Nonconvex optimization naturally arises in many machine learning problems such as sparse learning, matrix and tensor factorization, graphical models and deep learning. Traditionally, nonconvexity such as nonconvex functions is considered as a curse in machine learning. However, the empirical success of nonconvex optimization cannot be well interpreted by classical statistics and optimization theory, which prohibits us from designing more efficient and effective algorithms in a systematic way. Our research aims to bridge this gap between practice and theory, by developing new nonconvex machine learning algorithms and theories.
Deep learning has achieved great success in many applications such as image processing, speech recognition and Go games. However, the reason why deep learning is so powerful remains elusive. The goal of this project is to understand the successes of deep learning by studying and building the theoretical foundations of deep learning.
High-dimensional data, where the dimension is comparable to or even larger than the sample size, are ubiquitous in modern Big Data applications, ranging from texts, images, videos, to electronic medical records, genomics data and neuroscience data. For example, neuroimaging techniques, such as functional magnetic resonance imaging (fMRI), generate massive amounts of high-resolution image datasets, which are of high dimensions (i.e., > 80,000 voxels per image). The analysis of the fMRI data can lead to important discoveries for understanding brain diseases such as Alzheimer’s disease, attention deficit, hyperactive disorder and depression. In order to learn from high-dimensional data, high-dimensional machine learning methods play a central role.
Gene regulatory networks (GRNs) are highly dynamic among different tissue types. Graphical models have been used to estimate GRN from gene expression data to distinguish direct interactions from indirect associations. However, most existing methods estimate GRN for a specific cell/tissue type or in a tissue-naive way, or do not specifically focus on network rewiring between different tissues. We have applied this innovative and powerful graphical model to study the gene regulatory network among different tissue types.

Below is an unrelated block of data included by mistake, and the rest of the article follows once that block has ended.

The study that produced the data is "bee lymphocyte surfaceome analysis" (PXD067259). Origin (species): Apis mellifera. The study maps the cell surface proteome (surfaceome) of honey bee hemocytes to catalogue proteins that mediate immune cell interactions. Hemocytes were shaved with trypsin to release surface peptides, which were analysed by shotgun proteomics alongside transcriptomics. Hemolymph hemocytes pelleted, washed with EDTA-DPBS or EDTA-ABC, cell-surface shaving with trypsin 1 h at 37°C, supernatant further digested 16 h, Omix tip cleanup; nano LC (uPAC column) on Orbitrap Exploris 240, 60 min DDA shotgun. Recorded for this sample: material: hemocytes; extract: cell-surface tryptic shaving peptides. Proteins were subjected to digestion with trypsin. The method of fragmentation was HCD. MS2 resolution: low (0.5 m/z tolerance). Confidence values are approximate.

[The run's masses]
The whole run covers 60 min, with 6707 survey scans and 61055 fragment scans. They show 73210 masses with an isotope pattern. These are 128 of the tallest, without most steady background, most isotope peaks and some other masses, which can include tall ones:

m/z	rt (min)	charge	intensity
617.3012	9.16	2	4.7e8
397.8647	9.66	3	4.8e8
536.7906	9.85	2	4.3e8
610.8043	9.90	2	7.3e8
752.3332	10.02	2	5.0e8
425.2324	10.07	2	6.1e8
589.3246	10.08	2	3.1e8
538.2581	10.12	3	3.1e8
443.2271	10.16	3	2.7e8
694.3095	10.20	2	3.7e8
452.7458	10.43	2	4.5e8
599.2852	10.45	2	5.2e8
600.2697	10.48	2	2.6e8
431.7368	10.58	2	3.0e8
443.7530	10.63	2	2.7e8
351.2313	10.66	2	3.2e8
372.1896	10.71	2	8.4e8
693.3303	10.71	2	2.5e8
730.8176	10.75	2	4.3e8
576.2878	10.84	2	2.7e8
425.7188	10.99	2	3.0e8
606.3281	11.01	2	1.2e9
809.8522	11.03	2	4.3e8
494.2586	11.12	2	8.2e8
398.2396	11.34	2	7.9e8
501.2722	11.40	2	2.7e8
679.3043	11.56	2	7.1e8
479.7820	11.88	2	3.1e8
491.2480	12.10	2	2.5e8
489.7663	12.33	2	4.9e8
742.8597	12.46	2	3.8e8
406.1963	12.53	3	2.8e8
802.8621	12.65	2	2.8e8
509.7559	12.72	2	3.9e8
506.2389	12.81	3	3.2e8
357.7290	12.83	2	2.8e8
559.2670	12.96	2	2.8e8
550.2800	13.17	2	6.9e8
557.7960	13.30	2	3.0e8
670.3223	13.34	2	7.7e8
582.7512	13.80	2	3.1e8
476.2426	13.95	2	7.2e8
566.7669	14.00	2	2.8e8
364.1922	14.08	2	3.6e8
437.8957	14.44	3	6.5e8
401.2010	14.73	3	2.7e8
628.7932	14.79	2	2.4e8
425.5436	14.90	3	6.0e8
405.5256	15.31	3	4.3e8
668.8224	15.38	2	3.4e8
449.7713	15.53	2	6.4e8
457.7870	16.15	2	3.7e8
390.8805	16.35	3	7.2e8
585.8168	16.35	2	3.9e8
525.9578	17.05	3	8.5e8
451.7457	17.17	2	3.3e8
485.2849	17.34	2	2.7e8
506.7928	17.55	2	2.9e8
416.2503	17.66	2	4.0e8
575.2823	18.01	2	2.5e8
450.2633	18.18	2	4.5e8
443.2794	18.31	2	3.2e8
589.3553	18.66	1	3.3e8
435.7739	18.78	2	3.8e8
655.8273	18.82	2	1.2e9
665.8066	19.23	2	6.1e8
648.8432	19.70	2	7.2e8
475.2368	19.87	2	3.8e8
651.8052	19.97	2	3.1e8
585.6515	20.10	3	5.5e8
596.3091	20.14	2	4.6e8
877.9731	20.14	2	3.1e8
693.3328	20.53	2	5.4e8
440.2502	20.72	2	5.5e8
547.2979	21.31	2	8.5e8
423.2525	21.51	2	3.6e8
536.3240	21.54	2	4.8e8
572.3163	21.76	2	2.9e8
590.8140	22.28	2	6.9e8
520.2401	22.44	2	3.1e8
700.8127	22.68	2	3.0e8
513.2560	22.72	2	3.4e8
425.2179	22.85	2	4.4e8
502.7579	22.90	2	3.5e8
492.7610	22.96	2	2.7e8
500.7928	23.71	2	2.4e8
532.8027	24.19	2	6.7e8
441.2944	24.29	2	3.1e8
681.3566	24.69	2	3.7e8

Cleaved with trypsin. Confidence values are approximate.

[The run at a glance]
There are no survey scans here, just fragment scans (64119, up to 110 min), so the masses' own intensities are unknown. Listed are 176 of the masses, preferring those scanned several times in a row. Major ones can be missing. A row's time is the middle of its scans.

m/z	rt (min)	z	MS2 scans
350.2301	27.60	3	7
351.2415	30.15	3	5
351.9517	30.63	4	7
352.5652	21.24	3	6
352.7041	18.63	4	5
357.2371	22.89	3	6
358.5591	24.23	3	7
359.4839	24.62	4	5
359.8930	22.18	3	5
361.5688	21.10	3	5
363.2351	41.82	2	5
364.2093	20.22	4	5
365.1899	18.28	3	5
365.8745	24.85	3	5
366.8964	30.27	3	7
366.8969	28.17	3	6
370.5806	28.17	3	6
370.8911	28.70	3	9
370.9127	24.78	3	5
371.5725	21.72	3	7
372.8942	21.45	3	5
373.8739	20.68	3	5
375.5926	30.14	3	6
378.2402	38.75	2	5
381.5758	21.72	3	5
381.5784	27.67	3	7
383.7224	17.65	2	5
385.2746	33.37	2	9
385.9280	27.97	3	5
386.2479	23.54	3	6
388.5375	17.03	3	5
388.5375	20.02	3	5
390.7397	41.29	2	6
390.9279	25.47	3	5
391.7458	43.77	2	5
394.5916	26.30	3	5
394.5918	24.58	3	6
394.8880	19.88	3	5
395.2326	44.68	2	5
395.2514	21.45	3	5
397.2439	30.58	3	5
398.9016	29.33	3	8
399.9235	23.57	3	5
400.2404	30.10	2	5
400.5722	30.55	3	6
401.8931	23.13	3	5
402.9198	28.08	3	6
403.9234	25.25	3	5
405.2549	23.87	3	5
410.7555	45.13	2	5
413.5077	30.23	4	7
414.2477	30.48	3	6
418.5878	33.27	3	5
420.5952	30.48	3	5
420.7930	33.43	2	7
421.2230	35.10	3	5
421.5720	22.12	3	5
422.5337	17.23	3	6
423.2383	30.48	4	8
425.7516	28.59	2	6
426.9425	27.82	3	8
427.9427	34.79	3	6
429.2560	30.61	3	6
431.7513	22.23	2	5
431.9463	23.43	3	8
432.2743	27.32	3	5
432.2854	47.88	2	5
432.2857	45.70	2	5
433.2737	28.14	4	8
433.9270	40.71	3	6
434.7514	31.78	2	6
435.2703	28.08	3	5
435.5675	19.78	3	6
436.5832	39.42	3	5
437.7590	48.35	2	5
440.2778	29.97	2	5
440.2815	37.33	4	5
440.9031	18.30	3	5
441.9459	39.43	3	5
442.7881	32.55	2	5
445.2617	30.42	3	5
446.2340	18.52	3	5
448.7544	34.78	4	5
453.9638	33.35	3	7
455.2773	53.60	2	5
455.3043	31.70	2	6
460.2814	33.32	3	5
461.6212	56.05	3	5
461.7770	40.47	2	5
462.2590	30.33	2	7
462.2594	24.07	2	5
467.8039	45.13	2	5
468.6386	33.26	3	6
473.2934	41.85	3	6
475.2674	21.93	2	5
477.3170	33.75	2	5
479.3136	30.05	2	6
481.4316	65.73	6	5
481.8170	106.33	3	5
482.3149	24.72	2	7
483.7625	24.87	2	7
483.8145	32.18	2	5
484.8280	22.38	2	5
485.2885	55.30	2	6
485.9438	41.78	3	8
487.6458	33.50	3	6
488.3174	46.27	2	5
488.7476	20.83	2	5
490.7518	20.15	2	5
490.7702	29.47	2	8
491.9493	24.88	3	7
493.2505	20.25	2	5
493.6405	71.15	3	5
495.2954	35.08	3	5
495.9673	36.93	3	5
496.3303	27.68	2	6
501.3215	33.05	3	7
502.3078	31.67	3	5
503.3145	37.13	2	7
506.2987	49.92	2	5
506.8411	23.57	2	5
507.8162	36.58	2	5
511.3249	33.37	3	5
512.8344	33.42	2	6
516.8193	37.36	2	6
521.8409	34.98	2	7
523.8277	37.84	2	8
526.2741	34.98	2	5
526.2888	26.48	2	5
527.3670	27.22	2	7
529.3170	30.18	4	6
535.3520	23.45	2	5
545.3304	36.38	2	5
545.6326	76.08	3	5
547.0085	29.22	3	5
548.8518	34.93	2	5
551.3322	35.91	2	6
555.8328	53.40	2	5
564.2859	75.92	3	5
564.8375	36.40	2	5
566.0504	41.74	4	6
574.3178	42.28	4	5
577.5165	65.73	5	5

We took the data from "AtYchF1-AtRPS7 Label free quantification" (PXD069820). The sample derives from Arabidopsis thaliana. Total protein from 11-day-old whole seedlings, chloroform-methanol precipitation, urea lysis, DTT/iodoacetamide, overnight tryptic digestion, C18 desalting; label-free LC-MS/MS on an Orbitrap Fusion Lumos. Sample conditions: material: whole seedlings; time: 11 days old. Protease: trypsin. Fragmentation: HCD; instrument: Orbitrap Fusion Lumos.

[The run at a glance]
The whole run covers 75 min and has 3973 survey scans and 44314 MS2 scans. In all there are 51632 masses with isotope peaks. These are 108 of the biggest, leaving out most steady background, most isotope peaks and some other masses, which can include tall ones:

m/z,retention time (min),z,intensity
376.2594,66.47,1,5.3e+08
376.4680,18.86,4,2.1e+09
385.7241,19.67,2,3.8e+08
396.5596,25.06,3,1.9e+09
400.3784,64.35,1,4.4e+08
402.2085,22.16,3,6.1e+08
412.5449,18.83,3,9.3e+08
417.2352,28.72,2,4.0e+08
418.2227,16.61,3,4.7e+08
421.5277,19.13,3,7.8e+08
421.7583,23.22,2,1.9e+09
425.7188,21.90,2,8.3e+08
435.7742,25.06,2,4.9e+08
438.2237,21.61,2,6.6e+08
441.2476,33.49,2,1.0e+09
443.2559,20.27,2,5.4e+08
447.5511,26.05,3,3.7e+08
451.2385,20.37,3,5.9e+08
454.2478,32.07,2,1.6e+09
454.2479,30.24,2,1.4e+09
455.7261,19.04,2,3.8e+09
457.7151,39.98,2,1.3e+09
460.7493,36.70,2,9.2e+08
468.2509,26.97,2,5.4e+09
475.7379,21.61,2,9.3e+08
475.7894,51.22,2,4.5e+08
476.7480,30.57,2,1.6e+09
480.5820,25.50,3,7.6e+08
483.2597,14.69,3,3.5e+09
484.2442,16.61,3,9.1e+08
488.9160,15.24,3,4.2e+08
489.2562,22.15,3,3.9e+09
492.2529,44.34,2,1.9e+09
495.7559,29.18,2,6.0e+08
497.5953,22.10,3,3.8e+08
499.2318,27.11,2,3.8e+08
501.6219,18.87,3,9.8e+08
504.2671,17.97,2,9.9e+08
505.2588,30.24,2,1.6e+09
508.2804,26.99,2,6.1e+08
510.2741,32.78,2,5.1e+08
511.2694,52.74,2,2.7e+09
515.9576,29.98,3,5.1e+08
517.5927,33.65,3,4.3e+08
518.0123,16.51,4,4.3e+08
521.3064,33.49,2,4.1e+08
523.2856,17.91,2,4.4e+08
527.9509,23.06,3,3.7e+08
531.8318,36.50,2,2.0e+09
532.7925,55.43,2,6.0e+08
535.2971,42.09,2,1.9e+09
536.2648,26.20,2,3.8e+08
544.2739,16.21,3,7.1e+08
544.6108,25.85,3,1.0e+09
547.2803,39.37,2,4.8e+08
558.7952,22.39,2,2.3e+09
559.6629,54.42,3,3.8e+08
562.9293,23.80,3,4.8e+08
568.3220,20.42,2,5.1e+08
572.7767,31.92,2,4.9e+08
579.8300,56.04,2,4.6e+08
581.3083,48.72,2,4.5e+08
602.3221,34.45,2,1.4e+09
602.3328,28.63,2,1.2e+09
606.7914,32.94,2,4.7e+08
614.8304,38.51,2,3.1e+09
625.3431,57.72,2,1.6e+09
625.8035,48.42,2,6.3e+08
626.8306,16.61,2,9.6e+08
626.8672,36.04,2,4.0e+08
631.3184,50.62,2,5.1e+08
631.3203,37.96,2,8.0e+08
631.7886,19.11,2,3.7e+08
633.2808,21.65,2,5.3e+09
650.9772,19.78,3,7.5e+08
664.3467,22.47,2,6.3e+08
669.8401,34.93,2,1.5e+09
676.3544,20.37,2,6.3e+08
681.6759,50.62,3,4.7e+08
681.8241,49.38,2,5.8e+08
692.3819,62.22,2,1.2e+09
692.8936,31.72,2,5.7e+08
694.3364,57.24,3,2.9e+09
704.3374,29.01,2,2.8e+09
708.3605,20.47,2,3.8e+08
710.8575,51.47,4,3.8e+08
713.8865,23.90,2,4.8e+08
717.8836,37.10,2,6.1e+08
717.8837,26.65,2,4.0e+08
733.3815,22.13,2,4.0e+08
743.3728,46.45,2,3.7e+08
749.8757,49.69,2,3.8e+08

Privacy is a critical issue that one needs to address in the deployment of large-scale distributed machine learning system. Privacy protection is concerned by all individual parties, which participate in the information sharing and exchange through modern information technologies. While privacy preserving machine learning has been extensively studied, the distributed privacy preserving machine learning is still under-investigated. Working with my collaborator, we have employed a new multiparty computation protocol (i.e., Garbled Circuit) in the distributed high-dimensional machine learning for aggregating local estimators. Our work enables organizations such as hospitals and banks willing to share their data to improve the performance of data mining and management.
Reinforcement learning (RL) is a sequential decision problem where the agent progressively interacts with the environment to choose the best actions that lead to the maximized cumulative reward for specific tasks. RL has achieved significant success in solving various complex problems such as learning robotic motion skills, autonomous driving and games. Our research has focused on the sample efficiency and the exploitation-exploration trade-off of RL, which is of central interest in modern machine learning.
The novel coronavirus (COVID-19) has emerged as a global pandemic, and the global death toll has reached 100,000 as of April 10, 2020. Currently the data about COVID-19 are overwhelming, yet the use of these data for combating COVID-19 is still in its early stage. The overarching goal of this project is to make good use of these data by machine learning, to better understand the spread of COVID-19, to facilitate informed decisions by policy makers, and to better allocate the medical resources such as medical workers, personal protective equipments (PPEs), ventilators, etc.